“Communities and countries, and ultimately the world, are only as strong as the health of their women” – former US First Lady Michelle Obama
Half of the world’s population are female, and the economic costs of women’s diseases are estimated to reach more than US$500 billion. However, women’s health care is generally treated like an afterthought.
Medical research primarily focuses on men, with the findings applied to women, overlooking differences between the two genders, for example, in metabolising medications, responding to vaccines, etc. Studies also reveal a widespread “gender pain gap”: doctors and medical professionals frequently ignore women’s pain. Female patients complaining of severe pain have to wait longer for treatment and are less likely to be given painkillers than male patients who complain of the same symptoms.
Fortunately, a growing number of medical tech companies are recognising the need to better serve women, bringing tools and solutions that are women-focused. FemTech encompasses various tech products, apps and gadgets that are designed to cater to women’s health and enhance their well-being, from menstruation to menopause, from pregnancy to child birth, from fertility management to sexual health. There are currently at least 200 FemTech startups worldwide, primarily led by women CEOs and innovators.
The term “FemTech” was coined by Ida Tin, the Danish founder of menstrual tracking app Clue, in late 2016, to describe the women-health-focused tech sector that started to grow. But the industry had been around earlier – and its growth has been impressive. Just a decade ago, according to PitchBook, only US$23 million of venture capital was invested in the FemTech industry worldwide. The funding spiked to US$334 million in 2015, while last year, the number rose to a record of US$391.5 million. The industry is forecast to be worth US$50 billion by 2025.
The FemTech boom is not only changing women’s health care but is also encouraging more discussions about taboo topics like menstruation and women’s sexual health. It also pushes businesses to recognise female consumers are a force to be reckoned with.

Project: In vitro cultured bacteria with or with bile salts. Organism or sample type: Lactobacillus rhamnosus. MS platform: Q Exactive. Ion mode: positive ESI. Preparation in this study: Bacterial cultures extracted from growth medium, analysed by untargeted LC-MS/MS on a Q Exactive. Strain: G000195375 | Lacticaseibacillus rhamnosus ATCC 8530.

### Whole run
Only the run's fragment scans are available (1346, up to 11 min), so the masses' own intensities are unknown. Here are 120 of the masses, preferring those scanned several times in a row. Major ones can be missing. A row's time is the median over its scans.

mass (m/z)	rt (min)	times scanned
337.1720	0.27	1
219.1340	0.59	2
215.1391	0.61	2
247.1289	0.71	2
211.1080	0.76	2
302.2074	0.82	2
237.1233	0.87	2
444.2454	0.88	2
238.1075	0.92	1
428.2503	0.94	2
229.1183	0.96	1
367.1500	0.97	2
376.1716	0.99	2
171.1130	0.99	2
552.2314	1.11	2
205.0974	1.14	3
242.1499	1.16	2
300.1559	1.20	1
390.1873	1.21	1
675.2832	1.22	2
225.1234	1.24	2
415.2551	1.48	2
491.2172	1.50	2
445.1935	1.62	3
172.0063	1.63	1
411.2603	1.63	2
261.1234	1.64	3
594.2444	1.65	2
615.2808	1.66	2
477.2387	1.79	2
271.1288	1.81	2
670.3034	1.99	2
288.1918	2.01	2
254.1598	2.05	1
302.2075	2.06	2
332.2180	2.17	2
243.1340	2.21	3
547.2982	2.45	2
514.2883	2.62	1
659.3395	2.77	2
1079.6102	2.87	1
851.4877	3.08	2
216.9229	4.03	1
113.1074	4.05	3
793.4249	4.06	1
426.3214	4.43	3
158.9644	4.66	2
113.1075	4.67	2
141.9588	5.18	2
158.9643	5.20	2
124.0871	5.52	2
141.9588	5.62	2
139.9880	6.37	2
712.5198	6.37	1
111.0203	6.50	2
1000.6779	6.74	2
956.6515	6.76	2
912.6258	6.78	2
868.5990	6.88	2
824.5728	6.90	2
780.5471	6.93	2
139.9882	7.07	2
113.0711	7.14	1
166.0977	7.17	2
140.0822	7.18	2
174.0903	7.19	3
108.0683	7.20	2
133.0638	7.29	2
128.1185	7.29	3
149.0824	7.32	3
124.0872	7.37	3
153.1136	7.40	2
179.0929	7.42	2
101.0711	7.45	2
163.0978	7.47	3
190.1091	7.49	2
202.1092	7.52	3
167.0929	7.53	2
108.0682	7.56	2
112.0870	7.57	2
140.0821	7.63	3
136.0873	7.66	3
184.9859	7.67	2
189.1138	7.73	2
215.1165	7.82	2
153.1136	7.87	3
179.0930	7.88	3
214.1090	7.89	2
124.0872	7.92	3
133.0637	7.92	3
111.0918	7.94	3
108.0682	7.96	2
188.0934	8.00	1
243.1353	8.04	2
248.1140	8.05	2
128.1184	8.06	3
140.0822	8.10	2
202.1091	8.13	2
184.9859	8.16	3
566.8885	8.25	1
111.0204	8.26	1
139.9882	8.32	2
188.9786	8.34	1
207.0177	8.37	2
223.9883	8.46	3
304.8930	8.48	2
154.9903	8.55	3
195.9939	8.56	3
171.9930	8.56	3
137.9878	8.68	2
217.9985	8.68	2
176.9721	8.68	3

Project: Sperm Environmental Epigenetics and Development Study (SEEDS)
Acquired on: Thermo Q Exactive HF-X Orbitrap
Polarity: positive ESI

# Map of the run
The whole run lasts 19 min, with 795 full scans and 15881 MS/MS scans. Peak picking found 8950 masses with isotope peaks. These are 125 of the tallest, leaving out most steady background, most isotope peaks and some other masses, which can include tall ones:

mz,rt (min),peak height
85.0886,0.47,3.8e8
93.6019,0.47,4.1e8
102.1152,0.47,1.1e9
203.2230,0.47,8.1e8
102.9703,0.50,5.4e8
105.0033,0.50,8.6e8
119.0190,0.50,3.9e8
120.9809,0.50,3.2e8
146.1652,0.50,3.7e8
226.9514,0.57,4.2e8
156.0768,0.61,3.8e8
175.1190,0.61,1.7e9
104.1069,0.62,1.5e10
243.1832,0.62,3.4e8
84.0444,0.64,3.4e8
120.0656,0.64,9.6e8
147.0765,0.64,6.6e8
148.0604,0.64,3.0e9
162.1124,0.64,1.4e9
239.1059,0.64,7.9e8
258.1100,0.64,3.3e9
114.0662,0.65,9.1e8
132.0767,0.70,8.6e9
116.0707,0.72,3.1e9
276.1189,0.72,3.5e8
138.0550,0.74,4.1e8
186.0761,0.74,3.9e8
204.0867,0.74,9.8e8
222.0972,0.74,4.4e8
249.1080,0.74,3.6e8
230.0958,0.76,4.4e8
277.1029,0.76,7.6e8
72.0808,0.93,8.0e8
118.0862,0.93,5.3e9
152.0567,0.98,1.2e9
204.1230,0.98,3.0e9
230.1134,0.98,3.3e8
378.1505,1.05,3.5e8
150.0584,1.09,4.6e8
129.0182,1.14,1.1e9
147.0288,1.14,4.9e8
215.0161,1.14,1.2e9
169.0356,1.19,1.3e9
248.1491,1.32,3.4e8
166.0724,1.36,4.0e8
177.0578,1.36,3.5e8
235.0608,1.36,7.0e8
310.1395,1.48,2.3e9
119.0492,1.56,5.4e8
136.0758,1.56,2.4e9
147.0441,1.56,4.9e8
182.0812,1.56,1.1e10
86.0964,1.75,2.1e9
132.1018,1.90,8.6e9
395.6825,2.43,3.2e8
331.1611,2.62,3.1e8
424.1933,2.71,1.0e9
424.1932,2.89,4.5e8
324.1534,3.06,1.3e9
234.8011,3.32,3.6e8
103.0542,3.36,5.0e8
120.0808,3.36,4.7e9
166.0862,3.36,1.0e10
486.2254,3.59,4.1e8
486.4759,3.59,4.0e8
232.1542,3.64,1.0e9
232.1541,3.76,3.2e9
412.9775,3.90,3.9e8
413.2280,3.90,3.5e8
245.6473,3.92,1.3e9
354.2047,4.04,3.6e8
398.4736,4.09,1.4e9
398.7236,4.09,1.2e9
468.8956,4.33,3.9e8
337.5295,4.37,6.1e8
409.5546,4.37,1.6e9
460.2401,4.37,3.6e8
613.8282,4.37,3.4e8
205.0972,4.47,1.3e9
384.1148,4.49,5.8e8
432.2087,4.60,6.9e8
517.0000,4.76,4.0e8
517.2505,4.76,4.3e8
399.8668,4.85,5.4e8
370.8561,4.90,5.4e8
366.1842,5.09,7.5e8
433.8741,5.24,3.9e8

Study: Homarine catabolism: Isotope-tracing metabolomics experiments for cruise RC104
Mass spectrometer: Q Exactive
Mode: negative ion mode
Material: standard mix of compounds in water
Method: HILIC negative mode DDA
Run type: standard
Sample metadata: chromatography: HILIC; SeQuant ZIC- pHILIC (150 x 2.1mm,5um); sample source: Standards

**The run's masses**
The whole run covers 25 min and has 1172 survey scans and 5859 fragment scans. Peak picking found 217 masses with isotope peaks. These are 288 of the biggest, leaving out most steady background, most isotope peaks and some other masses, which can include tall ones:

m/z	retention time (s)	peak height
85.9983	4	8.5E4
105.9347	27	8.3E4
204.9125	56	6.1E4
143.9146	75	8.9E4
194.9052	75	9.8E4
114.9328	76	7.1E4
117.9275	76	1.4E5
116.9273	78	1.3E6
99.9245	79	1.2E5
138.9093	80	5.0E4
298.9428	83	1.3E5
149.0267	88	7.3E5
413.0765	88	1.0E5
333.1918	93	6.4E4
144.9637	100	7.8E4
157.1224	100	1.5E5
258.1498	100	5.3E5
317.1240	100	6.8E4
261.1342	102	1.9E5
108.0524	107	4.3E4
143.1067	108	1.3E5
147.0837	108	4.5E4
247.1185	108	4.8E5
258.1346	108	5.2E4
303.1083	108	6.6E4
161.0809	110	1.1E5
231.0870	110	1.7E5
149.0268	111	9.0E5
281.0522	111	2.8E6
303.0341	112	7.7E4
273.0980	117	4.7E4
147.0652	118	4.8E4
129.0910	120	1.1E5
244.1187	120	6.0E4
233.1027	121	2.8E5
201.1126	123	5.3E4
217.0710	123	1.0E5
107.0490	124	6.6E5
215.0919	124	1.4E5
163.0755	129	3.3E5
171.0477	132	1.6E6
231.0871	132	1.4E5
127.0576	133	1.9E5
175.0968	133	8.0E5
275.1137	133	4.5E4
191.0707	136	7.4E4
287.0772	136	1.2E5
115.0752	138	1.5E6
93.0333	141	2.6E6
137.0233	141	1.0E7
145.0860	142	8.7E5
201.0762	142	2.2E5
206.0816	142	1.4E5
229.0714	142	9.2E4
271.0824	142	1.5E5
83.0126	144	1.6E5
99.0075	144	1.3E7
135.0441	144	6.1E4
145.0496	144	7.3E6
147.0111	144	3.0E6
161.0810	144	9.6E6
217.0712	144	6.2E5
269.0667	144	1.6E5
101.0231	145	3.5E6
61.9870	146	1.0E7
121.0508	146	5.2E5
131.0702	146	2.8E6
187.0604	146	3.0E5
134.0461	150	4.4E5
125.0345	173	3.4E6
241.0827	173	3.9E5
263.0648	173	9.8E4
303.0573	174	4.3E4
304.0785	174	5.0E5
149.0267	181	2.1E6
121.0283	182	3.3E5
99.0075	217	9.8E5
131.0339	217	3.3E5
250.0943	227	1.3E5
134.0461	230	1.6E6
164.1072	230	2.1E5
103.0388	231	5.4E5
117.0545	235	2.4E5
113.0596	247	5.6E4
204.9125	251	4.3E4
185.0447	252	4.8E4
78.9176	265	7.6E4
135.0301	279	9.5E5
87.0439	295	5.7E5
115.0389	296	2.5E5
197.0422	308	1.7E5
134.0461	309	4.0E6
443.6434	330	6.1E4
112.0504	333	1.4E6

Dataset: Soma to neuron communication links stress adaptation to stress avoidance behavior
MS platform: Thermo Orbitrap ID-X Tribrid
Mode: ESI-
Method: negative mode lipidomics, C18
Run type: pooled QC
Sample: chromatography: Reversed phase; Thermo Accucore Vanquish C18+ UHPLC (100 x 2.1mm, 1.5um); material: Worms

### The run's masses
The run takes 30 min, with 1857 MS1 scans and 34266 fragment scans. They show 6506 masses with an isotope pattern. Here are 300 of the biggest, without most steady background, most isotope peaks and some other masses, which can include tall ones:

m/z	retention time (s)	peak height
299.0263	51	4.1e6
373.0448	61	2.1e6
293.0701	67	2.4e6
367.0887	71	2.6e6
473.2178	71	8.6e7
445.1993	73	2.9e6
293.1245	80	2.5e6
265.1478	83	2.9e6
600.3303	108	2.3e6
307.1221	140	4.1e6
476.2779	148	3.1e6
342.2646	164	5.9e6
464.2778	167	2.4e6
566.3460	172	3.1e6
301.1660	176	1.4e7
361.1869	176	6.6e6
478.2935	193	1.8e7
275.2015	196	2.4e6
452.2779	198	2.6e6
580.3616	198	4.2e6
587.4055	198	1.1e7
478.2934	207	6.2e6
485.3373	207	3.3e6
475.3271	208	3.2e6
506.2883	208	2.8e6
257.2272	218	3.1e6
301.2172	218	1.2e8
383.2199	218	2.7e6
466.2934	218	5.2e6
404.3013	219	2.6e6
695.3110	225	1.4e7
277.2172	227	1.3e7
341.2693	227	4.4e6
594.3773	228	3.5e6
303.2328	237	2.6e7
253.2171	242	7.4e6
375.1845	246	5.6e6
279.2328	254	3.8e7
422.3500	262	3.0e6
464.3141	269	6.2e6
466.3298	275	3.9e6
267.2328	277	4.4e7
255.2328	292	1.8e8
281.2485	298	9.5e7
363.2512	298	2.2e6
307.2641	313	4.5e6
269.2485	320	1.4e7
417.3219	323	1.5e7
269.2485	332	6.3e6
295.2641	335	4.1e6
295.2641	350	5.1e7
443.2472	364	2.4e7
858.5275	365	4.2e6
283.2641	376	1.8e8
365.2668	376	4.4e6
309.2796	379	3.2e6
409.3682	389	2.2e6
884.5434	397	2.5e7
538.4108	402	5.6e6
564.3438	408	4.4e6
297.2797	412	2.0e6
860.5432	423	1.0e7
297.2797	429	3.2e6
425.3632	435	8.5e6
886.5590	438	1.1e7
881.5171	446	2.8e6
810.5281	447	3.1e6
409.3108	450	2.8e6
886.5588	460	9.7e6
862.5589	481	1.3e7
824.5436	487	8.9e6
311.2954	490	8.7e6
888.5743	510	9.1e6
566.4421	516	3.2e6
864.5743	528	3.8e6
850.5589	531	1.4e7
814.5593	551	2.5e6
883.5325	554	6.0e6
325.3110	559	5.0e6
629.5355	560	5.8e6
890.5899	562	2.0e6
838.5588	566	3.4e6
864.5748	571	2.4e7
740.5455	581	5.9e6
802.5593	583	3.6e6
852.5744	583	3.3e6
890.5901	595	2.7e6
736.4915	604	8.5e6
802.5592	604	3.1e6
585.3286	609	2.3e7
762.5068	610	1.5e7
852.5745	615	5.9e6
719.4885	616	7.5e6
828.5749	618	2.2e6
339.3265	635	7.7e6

Developers are also optimistic that FemTech has great potential to address the gender gap in STEM research. Challenges remain, however. Women start-ups still get only 10% of global investments and venture capitalists remain predominantly men. “The biggest initial obstacle was demonstrating the value and opportunity of a women’s health in what is a vastly male-dominated tech scene,” Tin reflected her early challenges in raising investments for Clue.
There are a lot of exciting developments in FemTech in Hong Kong. To showcase some of the women leading the way, we are holding a discussion on FemTech on February 27 as part of our TECH Talk Series in partnership with Bloomberg. Our speaker line-up includes Nicole Denholder, founder and CEO of Next Chapter, a funding portal for female entrepreneurs and women-owned businesses; Stephanie Ko, senior country manager at Ava Women, which produces fertility-tracking wearables; and Katrina Shin, assistant professor at Polytechnic University, who helped design bras and prostheses for women who have had mastectomies.
Please mark your calendar and join us to explore the up-and-coming industry that is made by women, for women.
Get in touch at Fiona.Nott@twfhk.org.